For many people, Halloween means it’s time to throw on a classic teen slasher like Halloween or Friday the 13th. Today, we often look back on those movies as festivals of gore and cleavage designed to appeal to teen boys. But, as film historian Richard Nowell writes, the most coveted audience for these movies at the time was teenage girls.
Nowell writes that teen slashers emerged in the wake of 1970s horror films aimed at adults. Starting with the success of Rosemary’s Baby in 1968, many moviemakers had centered scary supernatural plots on strong female characters. In contrast to the horror movies of earlier eras, these films generally avoided the trope of cowering, half-dressed women. For example, in 1973, the theatrical trailer for The Exorcist, and the film itself, focused on the working single mother of the possessed girl.
By the late ‘70s, adult horror audiences were on the decline. Overall, market research found, half of U.S. theatergoers were between 12 and 20, with a fairly even gender balance. Many went to the movies with dates, and industry professionals generally believed that teen girls usually chose which movie to see on a date with a boy.
To sell movies to a teen audience, writers and directors took special care with their depictions of teen girls. Debra Hill, cowriter of 1978’s Halloween, later said she wanted young women to be able to “see themselves” in the female leads, who spend significant time talking about schoolwork, dating, and babysitting.
While later commentary has often assumed that the sex in teen slashers was gratuitous and promiscuous, Nowell writes that films like Friday the 13th (1980) actually spent a lot of screen time showing couples’ sexual relationships as emotionally intense and romantic. Following on the heels of non-horror teen films like Grease, studio executives had discovered that young love and platonic teen relationships were strong assets for marketing a movie. Lobby cards for Friday the 13th featured few moments of horror or titillating shots of female leads. Instead, they showed romantic moments, platonic friendships, and even a female character showing a young man how to change a light bulb.
“Taken as a whole, Paramount’s lobby cards marketed Friday the 13th as female-youth-friendly entertainment,” Nowell writes.
The marketing apparently worked. Forty-five percent of the theater audience for Halloween and Friday the 13th was under 17, and, of those young viewers, 55 percent were girls.
Following in the footsteps of those hits, a flood of teen slasher movies showed up in theaters in 1981, including My Bloody Valentine, The Burning, and Friday the 13th Part II. These movies followed the newfound convention of mixing romance with horror, leading New York Times critic Vincent Canby to refer to the genre as “teen-age love-and-meat-cleaver films.” The heroines of these movies were traditionally feminine, tough, and sexually confident.
So, if you’re inclined to throw on something scary this Halloween while also celebrating empowered young women, it turns out there are a lot of options.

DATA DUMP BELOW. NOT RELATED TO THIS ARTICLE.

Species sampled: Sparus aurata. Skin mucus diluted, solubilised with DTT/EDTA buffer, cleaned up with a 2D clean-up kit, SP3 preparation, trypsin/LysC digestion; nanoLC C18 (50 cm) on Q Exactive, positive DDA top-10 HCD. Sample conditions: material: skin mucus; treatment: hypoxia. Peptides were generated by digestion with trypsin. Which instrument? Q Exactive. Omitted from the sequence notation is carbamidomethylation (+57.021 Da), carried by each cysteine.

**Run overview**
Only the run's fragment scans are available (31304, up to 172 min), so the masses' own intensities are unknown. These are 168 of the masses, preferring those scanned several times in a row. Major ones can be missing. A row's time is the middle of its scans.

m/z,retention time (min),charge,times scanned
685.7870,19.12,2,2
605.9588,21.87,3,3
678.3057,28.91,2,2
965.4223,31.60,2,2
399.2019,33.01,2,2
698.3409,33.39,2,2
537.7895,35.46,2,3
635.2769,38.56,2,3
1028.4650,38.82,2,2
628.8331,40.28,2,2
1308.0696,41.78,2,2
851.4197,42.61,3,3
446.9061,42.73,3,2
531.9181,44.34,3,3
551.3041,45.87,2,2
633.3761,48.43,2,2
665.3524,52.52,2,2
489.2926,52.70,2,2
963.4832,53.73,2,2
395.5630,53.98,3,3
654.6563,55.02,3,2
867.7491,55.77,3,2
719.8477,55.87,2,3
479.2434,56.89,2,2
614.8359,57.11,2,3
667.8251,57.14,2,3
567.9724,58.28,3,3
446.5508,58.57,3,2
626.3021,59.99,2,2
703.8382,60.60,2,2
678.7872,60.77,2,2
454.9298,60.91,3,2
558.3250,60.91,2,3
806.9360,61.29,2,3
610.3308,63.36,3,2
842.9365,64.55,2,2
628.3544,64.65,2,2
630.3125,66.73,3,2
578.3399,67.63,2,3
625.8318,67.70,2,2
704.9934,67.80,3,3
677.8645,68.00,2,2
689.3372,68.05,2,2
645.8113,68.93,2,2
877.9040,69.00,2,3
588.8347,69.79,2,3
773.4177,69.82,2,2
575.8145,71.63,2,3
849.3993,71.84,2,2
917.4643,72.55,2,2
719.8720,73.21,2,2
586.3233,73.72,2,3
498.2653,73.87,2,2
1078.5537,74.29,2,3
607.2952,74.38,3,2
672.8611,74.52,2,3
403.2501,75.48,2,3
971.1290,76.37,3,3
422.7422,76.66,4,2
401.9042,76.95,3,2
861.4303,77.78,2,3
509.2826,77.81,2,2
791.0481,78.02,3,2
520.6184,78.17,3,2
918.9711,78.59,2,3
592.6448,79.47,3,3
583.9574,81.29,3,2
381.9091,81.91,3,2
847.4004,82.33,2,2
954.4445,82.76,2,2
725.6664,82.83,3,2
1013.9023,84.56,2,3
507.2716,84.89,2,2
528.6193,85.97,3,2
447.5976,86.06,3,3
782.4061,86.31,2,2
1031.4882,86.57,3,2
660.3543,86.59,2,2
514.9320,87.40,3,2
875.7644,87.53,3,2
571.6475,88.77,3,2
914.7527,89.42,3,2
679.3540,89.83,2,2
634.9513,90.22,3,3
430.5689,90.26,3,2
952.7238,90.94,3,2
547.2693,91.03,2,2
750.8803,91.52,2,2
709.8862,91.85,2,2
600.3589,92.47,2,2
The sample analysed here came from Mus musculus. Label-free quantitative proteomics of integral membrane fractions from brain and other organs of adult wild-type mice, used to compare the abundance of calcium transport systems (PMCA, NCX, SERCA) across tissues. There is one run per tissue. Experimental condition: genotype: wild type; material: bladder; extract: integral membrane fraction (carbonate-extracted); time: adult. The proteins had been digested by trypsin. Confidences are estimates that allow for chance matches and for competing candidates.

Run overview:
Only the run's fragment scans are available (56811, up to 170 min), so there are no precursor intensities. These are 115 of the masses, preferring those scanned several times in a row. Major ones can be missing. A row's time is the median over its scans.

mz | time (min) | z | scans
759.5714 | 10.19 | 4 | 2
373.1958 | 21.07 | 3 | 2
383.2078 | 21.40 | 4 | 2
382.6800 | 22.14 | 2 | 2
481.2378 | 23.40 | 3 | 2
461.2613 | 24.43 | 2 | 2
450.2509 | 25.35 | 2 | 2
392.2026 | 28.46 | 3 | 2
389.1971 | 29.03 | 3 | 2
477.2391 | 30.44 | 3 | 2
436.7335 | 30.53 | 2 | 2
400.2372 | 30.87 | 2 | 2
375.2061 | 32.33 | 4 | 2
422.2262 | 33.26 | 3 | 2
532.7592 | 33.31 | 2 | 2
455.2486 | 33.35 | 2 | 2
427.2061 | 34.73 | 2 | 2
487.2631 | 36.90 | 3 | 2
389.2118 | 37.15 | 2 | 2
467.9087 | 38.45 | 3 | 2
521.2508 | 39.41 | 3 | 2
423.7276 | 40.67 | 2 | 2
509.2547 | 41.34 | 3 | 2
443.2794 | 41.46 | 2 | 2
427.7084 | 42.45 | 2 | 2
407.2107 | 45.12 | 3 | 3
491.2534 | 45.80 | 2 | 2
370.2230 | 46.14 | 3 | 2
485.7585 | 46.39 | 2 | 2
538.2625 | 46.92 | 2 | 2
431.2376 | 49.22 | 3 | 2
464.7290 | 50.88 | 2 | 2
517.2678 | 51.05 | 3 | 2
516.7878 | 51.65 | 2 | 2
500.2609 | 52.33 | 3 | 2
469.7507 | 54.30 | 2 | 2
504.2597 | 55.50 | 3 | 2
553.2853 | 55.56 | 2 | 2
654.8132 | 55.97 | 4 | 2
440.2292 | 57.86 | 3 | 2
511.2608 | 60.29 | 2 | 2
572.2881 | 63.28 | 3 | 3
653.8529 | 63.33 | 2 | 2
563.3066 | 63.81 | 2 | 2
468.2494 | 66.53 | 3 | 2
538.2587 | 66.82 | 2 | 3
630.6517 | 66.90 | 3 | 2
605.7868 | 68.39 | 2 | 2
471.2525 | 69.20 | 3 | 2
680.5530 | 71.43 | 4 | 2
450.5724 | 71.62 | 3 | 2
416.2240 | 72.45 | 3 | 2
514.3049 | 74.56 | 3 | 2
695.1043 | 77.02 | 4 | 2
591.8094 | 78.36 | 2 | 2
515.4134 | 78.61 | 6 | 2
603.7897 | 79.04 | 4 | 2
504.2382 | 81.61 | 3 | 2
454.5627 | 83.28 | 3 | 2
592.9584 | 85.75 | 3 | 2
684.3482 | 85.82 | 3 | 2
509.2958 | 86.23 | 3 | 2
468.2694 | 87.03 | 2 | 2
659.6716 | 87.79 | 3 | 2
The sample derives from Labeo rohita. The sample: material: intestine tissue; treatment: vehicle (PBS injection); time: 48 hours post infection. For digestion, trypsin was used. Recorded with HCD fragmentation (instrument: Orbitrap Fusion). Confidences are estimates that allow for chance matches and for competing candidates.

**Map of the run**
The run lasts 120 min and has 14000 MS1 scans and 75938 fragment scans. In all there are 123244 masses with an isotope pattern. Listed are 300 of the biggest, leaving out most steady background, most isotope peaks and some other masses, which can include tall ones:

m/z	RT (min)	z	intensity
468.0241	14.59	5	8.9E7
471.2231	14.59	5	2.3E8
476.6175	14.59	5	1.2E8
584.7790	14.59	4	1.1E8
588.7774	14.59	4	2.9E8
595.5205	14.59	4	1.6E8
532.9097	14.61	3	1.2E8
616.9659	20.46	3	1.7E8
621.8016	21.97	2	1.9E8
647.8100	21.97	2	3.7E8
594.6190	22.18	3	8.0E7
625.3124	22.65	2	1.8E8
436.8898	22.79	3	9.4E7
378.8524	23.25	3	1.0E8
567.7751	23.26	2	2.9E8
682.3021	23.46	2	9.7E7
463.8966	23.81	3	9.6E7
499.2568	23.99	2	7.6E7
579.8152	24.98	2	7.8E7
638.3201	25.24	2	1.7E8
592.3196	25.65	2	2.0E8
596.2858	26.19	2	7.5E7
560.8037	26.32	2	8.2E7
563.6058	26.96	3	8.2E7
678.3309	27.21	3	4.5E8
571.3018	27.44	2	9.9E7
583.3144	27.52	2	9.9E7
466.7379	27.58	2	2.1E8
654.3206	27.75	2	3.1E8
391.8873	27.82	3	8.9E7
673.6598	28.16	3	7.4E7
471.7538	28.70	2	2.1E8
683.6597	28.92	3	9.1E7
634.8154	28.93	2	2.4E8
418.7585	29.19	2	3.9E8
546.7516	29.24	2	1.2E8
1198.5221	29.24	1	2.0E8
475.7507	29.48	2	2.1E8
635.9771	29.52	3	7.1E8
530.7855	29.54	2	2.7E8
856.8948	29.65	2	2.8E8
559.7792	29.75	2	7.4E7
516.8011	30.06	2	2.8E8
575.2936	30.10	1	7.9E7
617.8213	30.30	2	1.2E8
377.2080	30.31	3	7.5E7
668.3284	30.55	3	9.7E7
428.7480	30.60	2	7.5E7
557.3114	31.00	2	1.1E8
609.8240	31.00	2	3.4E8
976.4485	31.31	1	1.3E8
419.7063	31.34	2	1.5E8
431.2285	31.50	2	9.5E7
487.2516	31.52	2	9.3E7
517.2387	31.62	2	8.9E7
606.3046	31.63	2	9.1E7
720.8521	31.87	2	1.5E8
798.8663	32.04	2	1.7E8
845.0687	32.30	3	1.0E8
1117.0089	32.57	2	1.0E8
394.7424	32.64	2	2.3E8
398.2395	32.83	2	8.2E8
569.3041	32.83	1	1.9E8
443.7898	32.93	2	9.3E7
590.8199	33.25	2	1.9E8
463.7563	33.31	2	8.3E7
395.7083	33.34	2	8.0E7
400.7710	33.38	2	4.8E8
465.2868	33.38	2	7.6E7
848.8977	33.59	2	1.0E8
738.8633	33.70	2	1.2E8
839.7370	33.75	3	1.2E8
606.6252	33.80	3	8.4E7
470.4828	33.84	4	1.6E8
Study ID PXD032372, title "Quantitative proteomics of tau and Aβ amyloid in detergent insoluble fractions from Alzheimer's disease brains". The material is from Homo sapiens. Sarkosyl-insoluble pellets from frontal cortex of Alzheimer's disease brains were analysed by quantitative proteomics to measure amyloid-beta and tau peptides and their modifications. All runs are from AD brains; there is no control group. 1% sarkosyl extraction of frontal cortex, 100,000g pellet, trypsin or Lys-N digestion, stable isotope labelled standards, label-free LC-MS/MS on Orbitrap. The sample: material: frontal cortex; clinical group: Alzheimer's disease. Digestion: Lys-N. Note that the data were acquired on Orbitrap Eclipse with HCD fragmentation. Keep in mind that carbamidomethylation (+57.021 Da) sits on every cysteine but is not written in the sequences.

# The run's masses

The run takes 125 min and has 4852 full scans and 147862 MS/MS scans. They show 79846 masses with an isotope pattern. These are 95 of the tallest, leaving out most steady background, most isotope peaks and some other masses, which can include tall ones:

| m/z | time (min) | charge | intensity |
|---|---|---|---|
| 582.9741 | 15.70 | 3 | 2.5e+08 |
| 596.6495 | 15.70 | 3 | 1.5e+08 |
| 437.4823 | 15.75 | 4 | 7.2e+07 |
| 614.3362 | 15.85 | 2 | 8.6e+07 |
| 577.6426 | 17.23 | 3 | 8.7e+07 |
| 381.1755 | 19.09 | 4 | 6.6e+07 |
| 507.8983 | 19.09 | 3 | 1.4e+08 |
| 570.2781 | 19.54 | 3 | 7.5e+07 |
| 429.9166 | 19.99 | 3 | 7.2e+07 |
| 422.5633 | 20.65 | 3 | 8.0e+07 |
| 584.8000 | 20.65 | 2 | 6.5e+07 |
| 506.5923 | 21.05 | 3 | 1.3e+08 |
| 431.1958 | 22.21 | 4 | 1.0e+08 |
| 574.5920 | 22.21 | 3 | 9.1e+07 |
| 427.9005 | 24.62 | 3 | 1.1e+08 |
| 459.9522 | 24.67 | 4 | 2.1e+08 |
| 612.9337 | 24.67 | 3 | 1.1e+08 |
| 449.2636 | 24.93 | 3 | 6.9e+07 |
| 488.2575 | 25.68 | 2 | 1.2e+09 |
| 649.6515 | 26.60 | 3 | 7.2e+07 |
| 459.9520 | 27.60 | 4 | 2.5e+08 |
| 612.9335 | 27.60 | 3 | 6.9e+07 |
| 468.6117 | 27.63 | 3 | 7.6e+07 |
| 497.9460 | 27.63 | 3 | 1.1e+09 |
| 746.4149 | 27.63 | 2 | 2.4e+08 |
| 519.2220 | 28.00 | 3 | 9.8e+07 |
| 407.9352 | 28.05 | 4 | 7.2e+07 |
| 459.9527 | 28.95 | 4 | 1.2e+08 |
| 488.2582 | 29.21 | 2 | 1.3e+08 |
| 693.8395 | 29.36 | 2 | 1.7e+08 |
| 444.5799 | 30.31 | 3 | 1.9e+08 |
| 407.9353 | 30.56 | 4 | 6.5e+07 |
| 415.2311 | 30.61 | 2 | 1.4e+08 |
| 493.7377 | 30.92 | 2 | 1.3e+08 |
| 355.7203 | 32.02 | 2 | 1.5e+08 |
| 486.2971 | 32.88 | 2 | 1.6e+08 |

This spring, the Brooklyn Academy of Music will present a retrospective dedicated to critically-acclaimed French filmmaker Claire Denis, called “Strange Desire: The Films of Claire Denis.” Claire Denis is a part of a group of contemporary French filmmakers who push the physical body to its limits. The genre is known as corporeal cinema, or cinema of the body and senses.
Film scholar Tim Palmer writes of Denis’s filmography: “Forcible and transgressive, this is a cinema of brutal intimacy.” Palmer includes in this category the work of Denis’s contemporaries, Bruno Dumont and Gaspar Noé. While cinema is often a place of refuge, where viewers go to witness some sort of satisfaction or gratification missing from our own lives, Denis and her contemporaries create films that do just the opposite.
Palmer writes that their filmography
offers incisive social critiques, portraying contemporary society as isolating, unpredictably horrific and threatening, a nightmarish series of encounters in which personal relationships…disintegrate and fail, often violently.
To create this cinema of the body, the filmmakers create drastic visual and auditory experiences, making films that become visceral for the viewers. For example, Palmer writes that Denis’s 2001 film Trouble Every Day features “carnal appetites [that] literally consume others.” In the controversial art house film, gore and lust are taken to the extreme when two former lovers share an interest in cannibalism. Palmer notes the use of parallel editing, or cross-cutting, to depict the slow denouement from psychological decay toward cannibalism. Additionally, Denis, along with her cinematographer, Agnès Godard, chose to shoot the most crucial scenes in the story at night to contrast with the harshness of day.
The way that Denis extends silence to create dramatic tensions, sometimes for up to twenty minutes, causes the audience to become restless. A disturbing soundtrack builds “from auditory claustrophobia rather than structured vocal interactions.” Both audio and visual elements are more enhanced during sexual encounters; Denis’s long takes make the scenes all the more excruciating for the viewer.
As Denis often chooses to stay away from light in the most intense scenes, the darkest scenes are normally when the story’s narrative is illuminated. This experimental, art-house, body-horror kind of film makes for an uneasy viewing experience, but that’s part of the point. Denis’s intent is to always explore the truth, even and especially when it disturbs the audience.